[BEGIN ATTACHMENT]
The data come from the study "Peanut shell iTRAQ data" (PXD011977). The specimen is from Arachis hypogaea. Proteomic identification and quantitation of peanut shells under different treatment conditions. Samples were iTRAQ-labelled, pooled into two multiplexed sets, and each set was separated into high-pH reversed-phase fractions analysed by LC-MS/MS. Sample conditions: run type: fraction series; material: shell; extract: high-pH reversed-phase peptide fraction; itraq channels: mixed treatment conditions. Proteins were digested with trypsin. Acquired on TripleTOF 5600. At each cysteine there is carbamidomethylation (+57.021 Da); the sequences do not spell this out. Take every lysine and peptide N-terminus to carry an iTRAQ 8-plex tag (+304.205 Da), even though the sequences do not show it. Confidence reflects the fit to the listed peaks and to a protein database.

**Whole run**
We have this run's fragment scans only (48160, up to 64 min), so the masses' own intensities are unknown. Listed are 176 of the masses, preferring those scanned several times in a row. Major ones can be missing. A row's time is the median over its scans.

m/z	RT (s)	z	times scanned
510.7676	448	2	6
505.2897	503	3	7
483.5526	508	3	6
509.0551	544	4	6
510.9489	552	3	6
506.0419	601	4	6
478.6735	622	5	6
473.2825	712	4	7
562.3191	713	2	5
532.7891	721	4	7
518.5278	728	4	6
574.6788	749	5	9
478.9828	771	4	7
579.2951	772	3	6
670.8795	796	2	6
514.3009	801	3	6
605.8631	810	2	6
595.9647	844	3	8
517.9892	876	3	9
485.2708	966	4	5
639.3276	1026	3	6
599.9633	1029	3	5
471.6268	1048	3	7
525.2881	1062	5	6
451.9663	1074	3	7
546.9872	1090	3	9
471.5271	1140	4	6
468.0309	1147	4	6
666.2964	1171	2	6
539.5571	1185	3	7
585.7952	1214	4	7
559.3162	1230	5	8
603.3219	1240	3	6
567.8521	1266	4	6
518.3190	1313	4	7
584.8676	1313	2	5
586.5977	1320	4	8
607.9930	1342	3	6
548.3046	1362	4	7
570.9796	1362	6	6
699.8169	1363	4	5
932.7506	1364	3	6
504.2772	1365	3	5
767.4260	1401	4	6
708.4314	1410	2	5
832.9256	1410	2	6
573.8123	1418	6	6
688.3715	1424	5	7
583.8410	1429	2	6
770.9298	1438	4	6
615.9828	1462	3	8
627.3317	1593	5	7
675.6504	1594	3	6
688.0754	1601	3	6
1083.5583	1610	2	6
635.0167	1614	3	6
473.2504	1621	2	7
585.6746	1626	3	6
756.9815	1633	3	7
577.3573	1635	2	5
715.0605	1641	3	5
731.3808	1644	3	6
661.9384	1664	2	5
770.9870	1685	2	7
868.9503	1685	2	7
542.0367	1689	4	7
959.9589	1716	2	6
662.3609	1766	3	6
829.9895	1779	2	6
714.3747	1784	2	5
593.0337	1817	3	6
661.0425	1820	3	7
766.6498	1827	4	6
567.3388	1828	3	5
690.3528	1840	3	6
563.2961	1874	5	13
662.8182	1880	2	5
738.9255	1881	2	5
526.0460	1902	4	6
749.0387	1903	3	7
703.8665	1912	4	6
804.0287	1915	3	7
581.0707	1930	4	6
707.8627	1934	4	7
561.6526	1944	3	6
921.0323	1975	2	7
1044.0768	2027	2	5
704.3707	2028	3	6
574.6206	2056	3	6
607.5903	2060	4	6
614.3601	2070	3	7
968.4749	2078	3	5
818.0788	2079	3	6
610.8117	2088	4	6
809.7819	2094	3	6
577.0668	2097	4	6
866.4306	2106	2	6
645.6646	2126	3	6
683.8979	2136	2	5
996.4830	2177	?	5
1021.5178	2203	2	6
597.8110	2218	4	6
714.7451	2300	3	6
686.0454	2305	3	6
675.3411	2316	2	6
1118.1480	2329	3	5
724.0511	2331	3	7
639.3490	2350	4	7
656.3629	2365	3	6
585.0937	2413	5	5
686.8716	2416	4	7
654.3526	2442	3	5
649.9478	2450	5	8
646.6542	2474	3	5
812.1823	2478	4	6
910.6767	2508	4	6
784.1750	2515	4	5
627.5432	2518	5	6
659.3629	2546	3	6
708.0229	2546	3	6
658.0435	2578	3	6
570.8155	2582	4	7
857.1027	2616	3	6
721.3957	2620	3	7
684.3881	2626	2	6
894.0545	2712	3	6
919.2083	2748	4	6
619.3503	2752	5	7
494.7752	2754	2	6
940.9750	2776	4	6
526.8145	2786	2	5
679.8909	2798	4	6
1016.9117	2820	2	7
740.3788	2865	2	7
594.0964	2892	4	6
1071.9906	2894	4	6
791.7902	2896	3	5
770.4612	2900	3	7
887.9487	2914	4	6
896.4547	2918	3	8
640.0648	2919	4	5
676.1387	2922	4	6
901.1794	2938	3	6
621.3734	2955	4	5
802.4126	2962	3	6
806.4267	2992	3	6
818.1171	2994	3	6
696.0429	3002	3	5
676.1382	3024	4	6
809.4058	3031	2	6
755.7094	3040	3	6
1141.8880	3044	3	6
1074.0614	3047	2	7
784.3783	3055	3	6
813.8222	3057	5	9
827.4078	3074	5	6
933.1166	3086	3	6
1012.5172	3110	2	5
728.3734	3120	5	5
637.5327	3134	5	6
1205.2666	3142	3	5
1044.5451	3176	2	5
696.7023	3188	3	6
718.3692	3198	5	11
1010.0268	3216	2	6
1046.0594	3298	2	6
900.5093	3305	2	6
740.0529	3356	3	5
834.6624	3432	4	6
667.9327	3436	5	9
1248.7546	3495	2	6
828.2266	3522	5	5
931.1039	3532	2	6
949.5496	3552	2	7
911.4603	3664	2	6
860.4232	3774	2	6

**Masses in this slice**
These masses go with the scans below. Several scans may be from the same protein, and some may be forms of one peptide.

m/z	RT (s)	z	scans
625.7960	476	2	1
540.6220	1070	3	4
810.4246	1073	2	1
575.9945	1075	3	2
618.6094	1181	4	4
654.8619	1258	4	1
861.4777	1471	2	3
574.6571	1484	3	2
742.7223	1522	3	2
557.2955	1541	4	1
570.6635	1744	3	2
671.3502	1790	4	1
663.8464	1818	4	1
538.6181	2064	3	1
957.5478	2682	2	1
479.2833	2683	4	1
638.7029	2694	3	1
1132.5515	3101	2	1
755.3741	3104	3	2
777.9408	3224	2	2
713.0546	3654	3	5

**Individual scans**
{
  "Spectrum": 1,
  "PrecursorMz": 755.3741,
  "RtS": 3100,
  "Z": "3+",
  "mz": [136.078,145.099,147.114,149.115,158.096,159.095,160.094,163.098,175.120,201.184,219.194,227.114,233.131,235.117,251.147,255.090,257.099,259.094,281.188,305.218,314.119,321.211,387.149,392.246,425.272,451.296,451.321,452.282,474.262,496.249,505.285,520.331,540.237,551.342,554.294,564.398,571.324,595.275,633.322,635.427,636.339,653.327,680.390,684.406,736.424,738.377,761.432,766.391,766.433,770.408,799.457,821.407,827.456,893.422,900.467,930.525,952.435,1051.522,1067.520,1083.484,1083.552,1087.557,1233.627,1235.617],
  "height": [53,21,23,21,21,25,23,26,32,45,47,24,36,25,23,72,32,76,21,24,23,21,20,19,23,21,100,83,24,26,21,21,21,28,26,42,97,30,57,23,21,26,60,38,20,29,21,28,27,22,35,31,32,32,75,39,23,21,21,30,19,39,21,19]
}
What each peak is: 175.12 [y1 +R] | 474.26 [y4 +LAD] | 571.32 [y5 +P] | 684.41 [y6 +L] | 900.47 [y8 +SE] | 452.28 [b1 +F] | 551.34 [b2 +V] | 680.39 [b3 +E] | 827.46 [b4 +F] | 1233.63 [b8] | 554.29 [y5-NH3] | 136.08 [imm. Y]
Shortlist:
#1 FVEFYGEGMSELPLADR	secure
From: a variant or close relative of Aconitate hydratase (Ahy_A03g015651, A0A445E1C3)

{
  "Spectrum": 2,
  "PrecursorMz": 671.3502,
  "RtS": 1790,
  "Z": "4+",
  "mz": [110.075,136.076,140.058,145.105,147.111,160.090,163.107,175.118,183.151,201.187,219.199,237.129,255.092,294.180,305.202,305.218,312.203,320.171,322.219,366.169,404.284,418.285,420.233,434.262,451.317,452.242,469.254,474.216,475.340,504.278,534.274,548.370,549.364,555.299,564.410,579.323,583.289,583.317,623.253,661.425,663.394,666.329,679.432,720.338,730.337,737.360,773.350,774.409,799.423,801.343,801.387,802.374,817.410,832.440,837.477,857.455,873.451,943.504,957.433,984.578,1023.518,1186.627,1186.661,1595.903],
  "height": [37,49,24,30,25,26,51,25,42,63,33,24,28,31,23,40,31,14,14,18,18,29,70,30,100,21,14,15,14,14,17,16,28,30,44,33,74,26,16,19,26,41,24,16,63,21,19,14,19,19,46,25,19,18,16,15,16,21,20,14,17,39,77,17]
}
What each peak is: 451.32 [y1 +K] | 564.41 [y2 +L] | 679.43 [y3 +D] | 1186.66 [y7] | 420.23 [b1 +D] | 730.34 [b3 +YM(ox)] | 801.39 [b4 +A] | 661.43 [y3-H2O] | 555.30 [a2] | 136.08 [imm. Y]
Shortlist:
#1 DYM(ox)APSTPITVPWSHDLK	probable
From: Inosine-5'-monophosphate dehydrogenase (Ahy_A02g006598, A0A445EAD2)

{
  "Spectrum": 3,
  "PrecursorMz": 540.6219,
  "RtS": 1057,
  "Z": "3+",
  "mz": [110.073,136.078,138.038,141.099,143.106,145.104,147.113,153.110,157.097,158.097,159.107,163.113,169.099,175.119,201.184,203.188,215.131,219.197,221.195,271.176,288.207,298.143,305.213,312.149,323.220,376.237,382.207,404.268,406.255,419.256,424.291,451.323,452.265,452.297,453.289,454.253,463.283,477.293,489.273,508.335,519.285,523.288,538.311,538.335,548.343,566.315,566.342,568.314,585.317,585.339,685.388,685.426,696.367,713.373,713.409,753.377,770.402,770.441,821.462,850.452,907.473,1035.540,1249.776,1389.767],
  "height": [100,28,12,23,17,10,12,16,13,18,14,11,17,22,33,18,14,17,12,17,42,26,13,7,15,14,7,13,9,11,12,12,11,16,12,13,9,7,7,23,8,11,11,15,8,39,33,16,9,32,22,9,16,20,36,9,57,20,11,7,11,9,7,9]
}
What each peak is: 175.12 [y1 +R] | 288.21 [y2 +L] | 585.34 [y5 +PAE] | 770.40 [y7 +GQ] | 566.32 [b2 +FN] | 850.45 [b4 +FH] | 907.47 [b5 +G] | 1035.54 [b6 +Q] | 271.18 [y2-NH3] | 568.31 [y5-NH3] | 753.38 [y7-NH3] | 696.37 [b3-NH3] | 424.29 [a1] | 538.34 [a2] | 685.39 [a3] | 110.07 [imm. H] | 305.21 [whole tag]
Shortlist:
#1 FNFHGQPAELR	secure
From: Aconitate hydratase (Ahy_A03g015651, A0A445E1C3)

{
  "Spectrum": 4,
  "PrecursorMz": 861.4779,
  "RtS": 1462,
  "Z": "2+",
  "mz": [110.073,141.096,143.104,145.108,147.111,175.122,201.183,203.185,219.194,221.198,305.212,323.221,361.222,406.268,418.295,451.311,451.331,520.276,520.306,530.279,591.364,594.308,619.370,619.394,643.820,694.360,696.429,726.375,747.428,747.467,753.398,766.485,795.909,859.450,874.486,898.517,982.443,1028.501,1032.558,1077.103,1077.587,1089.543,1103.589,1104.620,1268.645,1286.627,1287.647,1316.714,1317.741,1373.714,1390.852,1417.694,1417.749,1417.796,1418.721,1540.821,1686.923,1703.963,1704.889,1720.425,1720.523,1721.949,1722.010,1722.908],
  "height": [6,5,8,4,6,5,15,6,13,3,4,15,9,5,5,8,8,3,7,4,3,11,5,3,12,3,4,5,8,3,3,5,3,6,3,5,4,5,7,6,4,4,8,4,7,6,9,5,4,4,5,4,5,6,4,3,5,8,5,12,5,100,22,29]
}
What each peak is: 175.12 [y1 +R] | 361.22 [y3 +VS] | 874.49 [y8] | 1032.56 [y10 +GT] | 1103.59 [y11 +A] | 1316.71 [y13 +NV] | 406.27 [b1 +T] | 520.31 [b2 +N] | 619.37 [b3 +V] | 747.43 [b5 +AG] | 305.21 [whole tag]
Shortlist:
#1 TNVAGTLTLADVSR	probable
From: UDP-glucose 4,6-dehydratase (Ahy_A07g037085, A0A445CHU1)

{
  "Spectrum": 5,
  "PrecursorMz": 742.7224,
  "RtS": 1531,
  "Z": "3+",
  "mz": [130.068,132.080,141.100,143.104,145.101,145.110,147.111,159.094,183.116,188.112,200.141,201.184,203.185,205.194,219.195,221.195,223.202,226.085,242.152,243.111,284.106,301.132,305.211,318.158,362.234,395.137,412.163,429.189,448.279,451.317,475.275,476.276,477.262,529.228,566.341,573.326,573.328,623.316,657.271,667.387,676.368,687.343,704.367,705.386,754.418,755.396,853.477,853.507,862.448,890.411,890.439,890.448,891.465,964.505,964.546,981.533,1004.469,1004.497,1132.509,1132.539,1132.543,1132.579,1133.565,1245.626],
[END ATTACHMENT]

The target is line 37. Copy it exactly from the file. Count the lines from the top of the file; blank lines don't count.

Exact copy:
603.3219	1240	3	6